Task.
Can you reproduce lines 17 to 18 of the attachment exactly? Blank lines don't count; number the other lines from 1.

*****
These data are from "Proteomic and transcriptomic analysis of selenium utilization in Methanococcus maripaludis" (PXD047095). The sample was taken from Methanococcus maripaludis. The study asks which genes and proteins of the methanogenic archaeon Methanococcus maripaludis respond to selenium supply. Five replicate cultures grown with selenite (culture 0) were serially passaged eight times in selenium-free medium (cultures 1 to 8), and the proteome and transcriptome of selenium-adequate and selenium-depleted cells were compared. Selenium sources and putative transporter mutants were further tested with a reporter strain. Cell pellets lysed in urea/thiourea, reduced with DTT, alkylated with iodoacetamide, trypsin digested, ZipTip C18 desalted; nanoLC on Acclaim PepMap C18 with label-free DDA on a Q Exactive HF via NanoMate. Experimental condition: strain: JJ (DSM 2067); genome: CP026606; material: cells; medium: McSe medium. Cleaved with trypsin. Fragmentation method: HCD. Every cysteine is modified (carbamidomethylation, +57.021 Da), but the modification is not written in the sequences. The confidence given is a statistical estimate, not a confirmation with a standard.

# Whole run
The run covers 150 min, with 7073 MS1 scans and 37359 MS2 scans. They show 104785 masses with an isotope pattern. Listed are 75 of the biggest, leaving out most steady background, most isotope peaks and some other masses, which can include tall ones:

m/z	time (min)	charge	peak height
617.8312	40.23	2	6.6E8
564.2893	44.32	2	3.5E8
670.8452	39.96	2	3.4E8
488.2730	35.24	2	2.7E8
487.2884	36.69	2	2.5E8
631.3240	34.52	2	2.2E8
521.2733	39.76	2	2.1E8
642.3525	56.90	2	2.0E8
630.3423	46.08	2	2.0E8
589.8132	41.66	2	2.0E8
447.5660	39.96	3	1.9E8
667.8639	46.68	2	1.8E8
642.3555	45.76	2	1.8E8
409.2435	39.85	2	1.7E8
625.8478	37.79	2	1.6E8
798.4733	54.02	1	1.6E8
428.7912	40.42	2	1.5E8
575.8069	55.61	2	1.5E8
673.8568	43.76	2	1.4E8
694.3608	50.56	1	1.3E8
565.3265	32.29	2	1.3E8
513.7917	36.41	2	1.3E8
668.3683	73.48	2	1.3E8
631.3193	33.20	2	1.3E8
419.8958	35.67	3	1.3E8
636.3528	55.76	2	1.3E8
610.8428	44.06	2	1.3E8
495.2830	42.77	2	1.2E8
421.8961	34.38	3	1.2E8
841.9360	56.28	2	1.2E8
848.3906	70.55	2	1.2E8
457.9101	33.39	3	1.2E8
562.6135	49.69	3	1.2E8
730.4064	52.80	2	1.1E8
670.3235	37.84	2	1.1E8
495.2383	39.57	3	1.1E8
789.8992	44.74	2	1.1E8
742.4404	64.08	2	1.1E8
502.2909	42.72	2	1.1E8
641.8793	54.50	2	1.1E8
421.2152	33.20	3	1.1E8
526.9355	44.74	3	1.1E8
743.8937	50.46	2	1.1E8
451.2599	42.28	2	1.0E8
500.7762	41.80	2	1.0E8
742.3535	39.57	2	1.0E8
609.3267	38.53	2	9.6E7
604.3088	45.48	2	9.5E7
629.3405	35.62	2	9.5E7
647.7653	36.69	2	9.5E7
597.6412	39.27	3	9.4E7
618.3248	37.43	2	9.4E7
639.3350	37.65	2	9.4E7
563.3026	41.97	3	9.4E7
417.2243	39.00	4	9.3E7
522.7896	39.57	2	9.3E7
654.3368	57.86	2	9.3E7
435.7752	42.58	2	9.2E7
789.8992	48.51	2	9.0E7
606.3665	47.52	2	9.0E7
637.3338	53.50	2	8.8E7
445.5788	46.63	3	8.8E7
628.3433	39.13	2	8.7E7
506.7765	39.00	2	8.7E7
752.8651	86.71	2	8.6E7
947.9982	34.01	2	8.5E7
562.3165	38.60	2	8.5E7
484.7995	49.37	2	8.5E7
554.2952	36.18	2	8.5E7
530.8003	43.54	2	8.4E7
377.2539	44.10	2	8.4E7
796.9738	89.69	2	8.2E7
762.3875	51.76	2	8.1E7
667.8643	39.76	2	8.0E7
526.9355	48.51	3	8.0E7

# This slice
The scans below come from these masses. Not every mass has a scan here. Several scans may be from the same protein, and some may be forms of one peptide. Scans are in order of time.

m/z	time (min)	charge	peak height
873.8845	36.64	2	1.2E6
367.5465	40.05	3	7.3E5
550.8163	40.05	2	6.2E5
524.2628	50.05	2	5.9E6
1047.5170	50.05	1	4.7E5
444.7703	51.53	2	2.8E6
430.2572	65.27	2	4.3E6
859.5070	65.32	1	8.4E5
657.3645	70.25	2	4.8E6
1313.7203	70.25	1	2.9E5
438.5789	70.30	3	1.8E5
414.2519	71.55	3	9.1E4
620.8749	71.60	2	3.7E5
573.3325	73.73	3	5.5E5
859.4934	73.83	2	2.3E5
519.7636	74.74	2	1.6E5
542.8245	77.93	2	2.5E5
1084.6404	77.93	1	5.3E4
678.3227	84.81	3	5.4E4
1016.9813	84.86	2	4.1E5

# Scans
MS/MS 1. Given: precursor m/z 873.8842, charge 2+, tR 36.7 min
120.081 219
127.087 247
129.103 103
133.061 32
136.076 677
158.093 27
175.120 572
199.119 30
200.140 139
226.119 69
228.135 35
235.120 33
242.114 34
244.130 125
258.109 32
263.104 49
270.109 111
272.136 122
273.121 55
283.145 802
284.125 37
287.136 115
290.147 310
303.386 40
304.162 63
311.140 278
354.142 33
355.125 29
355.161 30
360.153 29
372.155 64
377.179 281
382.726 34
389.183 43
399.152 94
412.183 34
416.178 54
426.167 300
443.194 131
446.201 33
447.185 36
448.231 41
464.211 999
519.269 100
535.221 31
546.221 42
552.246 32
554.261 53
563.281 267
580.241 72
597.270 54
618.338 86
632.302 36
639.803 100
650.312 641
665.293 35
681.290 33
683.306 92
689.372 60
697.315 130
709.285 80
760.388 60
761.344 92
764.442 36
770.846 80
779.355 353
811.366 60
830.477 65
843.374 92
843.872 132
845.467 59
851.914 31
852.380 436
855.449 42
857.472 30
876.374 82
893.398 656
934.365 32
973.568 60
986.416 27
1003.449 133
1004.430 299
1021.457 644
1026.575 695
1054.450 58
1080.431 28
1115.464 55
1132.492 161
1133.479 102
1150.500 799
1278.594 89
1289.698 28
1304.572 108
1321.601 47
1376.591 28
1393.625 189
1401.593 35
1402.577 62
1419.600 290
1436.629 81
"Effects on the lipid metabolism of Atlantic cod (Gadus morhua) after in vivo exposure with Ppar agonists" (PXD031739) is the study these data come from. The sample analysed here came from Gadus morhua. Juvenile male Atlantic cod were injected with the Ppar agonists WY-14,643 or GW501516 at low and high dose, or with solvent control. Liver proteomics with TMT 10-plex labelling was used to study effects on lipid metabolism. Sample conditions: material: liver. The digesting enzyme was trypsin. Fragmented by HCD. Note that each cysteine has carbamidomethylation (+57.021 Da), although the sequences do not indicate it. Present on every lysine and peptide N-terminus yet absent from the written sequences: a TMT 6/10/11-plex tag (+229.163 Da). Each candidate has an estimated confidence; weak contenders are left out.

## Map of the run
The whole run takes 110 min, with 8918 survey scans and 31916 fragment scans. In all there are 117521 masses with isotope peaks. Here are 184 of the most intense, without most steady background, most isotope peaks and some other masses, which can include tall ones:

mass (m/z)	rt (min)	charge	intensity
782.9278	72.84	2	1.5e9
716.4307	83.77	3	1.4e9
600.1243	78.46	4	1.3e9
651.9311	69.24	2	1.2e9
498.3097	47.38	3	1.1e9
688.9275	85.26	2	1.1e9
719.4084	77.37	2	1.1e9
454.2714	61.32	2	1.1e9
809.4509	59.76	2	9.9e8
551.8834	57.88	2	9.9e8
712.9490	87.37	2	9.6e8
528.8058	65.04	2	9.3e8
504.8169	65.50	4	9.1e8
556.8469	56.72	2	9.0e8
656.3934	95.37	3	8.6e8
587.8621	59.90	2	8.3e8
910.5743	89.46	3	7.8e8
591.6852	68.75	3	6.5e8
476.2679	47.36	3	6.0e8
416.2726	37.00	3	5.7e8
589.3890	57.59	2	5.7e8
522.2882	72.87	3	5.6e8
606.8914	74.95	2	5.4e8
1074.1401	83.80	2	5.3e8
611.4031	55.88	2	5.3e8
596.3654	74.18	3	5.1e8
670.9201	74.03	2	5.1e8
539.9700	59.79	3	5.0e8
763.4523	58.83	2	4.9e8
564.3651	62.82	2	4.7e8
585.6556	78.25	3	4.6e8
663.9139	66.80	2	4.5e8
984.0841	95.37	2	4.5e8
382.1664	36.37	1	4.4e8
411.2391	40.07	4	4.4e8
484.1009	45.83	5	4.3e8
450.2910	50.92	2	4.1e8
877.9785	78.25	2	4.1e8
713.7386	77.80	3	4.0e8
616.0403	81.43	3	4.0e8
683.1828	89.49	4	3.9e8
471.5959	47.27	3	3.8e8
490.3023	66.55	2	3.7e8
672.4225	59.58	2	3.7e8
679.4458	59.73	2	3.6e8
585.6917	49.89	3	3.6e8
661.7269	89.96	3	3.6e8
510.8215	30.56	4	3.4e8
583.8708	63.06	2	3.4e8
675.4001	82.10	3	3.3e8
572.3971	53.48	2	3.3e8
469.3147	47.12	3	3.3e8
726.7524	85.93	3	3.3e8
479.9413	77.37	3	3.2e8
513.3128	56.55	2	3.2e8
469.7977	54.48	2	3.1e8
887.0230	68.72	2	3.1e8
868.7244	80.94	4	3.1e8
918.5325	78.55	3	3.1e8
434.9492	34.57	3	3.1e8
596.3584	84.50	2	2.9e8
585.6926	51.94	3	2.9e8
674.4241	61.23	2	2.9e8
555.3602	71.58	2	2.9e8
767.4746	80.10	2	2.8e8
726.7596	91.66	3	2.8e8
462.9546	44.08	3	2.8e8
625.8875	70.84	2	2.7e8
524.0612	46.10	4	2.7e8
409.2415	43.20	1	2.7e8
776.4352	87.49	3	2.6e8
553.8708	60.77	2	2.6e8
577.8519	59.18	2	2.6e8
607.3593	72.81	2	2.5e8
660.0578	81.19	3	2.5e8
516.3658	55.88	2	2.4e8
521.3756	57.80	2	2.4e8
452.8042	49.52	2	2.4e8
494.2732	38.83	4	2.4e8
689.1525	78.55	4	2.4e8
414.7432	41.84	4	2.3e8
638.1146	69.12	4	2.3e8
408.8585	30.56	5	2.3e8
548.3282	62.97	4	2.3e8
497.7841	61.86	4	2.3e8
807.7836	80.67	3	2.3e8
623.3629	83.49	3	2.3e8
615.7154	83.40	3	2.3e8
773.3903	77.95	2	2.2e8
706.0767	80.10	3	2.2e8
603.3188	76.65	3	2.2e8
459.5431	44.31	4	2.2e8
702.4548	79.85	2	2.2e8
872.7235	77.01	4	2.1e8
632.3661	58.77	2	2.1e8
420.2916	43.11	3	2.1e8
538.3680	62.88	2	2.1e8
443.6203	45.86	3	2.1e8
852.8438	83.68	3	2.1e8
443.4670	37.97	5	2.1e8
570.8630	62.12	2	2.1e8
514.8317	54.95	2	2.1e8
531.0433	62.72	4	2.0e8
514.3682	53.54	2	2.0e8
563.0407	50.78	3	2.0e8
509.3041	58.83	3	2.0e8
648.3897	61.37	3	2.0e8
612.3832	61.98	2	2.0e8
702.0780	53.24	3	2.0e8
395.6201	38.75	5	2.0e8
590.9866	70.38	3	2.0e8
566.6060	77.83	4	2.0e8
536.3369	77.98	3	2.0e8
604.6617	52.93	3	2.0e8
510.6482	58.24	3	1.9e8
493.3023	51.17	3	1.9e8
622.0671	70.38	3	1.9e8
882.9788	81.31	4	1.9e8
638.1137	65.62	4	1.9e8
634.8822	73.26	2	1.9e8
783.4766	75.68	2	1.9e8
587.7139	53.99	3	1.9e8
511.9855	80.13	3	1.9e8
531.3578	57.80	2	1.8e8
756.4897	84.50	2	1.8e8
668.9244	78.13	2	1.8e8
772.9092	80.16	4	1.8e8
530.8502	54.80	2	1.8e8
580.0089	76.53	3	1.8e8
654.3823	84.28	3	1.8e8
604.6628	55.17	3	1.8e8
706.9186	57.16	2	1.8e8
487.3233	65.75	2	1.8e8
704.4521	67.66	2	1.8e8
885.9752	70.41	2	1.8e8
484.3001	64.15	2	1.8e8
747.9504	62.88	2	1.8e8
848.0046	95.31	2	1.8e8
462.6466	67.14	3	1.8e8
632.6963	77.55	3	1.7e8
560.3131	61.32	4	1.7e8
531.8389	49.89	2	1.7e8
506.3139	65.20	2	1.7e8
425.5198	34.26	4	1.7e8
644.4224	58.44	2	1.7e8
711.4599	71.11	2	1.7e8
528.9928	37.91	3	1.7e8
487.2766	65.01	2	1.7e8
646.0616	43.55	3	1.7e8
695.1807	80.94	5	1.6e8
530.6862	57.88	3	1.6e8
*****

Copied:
642.3555	45.76	2	1.8E8
409.2435	39.85	2	1.7E8